A deficiency of the typical inheritance plan is that the assets are viewed simply as gifts or entitlements. The more effective wealth transfer structure is built upon a business foundation. Utilizing an entity such as a limited liability company, in the form of a family office, to own and manage the wealth will provide clients with the best wealth planning structure. More importantly, it focuses on the wealth as an investment opportunity rather than an inheritance entitlement.

Depending on the size and complexity of the plan, the family office structure can be set up as either a single-family, multifamily or virtual family office.

A single-family office typically has a large and qualified in-house staff to serve all of the family’s needs. In the virtual family office, the client outsources the bulk of the professional functions. In a multifamily office, one service organization serves a number of families. In all models, the structure imposes a level of responsibility and respect for the wealth that helps to institutionalize the family asset pool and promote more reliable, long-term planning.

Establish a family wealth governance document
When utilizing a family office structure, it is imperative that the senior generation creates governance documents that set forth the rules, rights and restrictions surrounding the wealth along with the investment objectives and parameters. These family governance documents create a reliable framework in the form of bylaws, operating agreements or mission statements. Clarity in the governance and wealth management parameters prevents litigation and wealth dissipation in subsequent generations. Governing documents can be very complicated legal agreements or simple family mission statements to make legacy and stewardship intentions known. Not surprisingly, the larger the wealth is, the more likely the documentation will become more complicated.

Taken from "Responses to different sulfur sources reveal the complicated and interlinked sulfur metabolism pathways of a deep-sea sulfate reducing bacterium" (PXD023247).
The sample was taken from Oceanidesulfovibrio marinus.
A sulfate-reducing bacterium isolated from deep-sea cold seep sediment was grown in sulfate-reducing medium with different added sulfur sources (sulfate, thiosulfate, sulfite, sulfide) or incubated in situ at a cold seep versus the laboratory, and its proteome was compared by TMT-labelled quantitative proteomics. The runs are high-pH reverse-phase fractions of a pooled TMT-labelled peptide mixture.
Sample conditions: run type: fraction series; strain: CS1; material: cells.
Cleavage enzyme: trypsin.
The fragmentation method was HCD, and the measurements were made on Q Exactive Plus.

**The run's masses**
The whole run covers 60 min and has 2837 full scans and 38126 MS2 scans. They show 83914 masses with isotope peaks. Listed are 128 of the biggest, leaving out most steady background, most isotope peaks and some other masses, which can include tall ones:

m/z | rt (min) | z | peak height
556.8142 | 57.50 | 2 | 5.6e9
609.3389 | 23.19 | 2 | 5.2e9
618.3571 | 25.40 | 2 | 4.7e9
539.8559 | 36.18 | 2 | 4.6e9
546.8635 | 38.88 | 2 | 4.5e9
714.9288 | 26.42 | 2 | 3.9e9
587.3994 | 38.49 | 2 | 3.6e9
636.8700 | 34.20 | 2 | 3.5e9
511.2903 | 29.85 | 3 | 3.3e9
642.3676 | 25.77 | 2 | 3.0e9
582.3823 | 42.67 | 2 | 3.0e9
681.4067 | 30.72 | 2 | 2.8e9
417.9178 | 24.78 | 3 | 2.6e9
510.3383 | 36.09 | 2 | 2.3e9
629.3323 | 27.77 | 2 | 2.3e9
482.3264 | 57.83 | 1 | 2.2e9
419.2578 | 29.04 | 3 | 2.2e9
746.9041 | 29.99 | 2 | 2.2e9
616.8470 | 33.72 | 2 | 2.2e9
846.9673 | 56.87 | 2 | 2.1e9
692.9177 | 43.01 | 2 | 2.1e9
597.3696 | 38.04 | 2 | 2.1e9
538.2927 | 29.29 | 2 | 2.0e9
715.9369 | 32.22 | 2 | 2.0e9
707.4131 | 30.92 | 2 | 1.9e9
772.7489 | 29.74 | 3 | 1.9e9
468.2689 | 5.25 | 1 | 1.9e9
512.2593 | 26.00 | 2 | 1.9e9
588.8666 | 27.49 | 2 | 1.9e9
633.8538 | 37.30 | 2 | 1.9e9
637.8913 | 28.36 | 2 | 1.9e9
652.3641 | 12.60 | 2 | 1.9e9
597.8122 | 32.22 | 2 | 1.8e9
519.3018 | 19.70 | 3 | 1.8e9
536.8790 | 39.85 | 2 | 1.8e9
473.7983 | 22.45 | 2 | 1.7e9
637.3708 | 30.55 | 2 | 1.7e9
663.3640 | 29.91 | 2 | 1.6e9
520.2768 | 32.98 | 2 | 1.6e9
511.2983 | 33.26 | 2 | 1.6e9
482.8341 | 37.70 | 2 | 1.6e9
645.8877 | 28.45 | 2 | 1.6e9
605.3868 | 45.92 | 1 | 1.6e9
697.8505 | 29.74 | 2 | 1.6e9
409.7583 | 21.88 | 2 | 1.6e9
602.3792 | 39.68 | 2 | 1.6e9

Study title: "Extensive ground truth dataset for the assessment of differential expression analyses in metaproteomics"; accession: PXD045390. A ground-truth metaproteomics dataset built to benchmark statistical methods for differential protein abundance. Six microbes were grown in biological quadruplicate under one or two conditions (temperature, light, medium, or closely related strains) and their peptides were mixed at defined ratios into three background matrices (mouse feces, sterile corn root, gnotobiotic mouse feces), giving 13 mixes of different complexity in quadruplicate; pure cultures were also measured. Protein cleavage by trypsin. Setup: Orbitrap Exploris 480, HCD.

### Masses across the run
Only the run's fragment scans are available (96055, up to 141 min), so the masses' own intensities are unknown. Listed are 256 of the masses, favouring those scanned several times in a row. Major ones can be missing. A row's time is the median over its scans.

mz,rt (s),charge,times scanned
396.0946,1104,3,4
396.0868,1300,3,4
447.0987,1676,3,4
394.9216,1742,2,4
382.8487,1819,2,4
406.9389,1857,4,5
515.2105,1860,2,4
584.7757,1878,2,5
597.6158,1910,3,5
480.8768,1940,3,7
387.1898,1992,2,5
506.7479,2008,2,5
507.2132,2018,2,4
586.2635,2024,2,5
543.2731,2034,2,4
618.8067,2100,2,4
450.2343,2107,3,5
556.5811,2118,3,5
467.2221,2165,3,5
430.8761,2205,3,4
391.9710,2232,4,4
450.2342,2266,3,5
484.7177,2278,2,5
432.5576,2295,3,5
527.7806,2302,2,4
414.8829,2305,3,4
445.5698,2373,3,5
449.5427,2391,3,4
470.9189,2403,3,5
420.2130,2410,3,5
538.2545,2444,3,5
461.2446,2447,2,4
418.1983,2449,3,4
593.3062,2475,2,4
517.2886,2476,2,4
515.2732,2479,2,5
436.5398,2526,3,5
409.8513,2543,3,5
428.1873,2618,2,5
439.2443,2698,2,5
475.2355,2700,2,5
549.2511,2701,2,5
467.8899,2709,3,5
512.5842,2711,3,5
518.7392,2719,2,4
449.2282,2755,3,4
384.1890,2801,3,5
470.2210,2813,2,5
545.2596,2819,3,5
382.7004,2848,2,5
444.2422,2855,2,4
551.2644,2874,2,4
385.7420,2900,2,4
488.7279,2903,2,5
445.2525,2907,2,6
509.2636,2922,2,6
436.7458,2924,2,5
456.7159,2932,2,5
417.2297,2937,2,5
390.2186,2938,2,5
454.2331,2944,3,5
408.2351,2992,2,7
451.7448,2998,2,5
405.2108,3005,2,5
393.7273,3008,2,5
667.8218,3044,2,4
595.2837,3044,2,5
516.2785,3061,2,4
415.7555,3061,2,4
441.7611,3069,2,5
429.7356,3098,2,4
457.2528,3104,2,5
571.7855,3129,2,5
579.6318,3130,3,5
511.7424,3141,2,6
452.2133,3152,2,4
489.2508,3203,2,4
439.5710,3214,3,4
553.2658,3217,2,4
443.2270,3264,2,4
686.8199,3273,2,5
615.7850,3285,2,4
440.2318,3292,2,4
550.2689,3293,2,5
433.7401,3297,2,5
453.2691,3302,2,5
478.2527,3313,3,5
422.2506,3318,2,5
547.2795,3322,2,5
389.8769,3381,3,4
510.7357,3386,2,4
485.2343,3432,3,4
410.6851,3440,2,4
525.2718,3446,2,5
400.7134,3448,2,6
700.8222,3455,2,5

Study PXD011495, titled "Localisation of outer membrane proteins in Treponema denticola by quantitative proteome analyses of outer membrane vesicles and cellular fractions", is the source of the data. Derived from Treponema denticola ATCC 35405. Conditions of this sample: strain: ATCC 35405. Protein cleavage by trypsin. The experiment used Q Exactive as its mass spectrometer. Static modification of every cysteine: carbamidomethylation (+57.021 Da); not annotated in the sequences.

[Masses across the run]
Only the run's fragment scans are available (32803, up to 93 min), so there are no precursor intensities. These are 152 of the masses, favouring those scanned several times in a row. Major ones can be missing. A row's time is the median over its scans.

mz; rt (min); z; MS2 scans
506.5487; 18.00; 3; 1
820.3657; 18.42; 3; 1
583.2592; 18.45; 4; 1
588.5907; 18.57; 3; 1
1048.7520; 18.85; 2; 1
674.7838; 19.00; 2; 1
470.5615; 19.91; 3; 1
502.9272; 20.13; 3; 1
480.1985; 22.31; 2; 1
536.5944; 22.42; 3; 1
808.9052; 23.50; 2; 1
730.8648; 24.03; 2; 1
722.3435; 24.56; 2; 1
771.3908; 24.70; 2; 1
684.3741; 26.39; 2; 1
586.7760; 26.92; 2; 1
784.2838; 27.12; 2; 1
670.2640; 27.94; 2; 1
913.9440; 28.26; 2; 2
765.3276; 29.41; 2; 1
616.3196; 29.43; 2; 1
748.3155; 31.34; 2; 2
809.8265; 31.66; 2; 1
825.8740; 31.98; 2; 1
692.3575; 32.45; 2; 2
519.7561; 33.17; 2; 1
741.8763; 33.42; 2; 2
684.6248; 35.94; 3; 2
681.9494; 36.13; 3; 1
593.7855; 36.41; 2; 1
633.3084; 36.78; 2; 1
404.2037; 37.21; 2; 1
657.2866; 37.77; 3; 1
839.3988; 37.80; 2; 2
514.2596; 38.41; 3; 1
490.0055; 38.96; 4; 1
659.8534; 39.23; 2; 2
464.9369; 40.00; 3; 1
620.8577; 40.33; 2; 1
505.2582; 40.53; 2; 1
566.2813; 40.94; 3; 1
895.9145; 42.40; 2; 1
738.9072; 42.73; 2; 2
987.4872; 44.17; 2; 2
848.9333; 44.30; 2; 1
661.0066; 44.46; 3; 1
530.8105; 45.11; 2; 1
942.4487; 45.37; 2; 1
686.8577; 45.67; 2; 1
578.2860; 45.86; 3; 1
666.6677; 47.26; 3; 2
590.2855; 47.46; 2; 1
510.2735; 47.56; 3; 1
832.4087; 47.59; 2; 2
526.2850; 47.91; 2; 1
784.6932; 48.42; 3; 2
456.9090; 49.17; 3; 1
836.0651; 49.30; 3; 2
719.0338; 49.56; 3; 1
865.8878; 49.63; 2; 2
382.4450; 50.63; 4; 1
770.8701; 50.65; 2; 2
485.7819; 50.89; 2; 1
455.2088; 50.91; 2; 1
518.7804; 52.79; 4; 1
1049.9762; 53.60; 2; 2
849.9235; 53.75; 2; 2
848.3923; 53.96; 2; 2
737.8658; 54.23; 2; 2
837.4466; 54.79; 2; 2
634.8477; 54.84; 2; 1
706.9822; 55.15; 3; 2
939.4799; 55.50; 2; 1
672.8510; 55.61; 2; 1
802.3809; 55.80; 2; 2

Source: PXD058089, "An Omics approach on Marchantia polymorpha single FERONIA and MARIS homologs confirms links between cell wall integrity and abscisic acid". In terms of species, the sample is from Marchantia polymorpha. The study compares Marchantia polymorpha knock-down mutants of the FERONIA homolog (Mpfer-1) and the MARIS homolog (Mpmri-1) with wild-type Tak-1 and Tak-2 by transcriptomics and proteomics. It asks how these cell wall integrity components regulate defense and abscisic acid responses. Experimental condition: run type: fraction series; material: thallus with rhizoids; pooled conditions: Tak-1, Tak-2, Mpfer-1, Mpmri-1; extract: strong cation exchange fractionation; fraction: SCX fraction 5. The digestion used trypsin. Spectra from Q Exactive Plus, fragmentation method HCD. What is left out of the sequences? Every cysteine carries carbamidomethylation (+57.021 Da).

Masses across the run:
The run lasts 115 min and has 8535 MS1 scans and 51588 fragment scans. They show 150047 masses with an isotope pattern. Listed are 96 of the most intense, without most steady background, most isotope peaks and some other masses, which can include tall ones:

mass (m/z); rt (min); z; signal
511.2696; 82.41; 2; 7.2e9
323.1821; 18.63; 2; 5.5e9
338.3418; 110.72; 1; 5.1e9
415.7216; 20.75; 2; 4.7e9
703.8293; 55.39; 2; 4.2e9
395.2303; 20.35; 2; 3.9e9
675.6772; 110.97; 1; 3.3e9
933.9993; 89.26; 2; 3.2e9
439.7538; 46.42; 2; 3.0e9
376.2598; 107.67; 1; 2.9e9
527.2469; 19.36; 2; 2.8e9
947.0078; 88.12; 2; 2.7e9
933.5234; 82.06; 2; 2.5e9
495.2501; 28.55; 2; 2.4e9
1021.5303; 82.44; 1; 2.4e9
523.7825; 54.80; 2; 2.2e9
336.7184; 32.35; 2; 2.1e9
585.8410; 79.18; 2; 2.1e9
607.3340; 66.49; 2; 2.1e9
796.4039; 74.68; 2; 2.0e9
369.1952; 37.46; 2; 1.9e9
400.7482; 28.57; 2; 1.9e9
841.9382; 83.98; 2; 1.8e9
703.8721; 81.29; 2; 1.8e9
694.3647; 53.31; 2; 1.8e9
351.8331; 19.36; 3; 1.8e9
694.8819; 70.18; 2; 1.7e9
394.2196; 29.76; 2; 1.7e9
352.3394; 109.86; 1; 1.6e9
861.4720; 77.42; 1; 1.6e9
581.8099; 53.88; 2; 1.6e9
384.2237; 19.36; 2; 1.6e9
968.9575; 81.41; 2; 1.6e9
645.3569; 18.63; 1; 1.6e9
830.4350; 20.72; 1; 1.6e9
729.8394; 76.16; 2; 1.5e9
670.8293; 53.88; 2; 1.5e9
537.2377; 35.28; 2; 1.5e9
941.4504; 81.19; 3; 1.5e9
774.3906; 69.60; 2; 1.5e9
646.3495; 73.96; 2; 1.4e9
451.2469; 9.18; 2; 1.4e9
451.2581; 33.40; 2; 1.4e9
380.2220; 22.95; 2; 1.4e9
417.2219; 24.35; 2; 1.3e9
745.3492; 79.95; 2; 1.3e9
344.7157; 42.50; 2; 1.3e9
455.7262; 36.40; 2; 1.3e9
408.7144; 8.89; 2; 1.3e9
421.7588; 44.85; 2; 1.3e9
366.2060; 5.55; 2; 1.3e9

Begin the rearing of the next generation early
It is a mistake to wait too long to bring younger generations into the fold. Descendants who are educated early and often about the family’s wealth, about the senior generation’s overriding philosophies, about the investment and growth opportunity and about the discipline of the family wealth management platform develop greater respect for the opportunities afforded by wealth.

The advisor plays a critical role in the education process by either directly acting as a teacher for the descendants or by assisting the senior generation in framing the issues and delivering the message.

Focus on philanthropy.
The for-profit aspects of the family wealth structure can be stressful and divisive, but this can be counteracted with a focus on philanthropy. Making charitable giving a formal component of the family wealth proposition unites the family while reinforcing the good side of being financially fortunate. Lessons learned through philanthropy have long-lasting effects on how descendants will care for transferred wealth and increase the likelihood that they will act as proper stewards. Again, the advisor plays an important role here in assisting in the implementation of the proper charitable structure (whether it’s a family foundation, donor-advised fund, supporting organization, etc.) as well as the education of the family members in the integration of the for-profit and the not-for-profit worlds.

Cohesive counsel is a must.
Advisors have to act as a team to successfully structure a client’s wealth plan. Attorneys, accountants, financial advisors, insurance agents, bankers and whoever else is necessary or desirable must work in a cohesive manner in the family’s best interests. A disjointed group of advisors will create gaps in planning that jeopardize the wealth and the senior generation’s planning objectives. The best structures have a true team of collaborative advisors earning more in fees than they would otherwise because they are being given an opportunity to maximize their value proposition for the client. And the clients are better served because they are receiving greater value on the whole and preserving more wealth for the long term.

In the end, the goal is to convert what is otherwise a fleeting inheritance into a perpetual wealth management opportunity for the family. This goal can only be accomplished through proper, coordinated planning. Whatever advisor role you play, it is in your best interests to help build that cooperative structure, as it will serve to protect your client and your own position on the team.

Jim Duggan is an estate planning attorney and partner at Duggan Bertsch LLC in Chicago.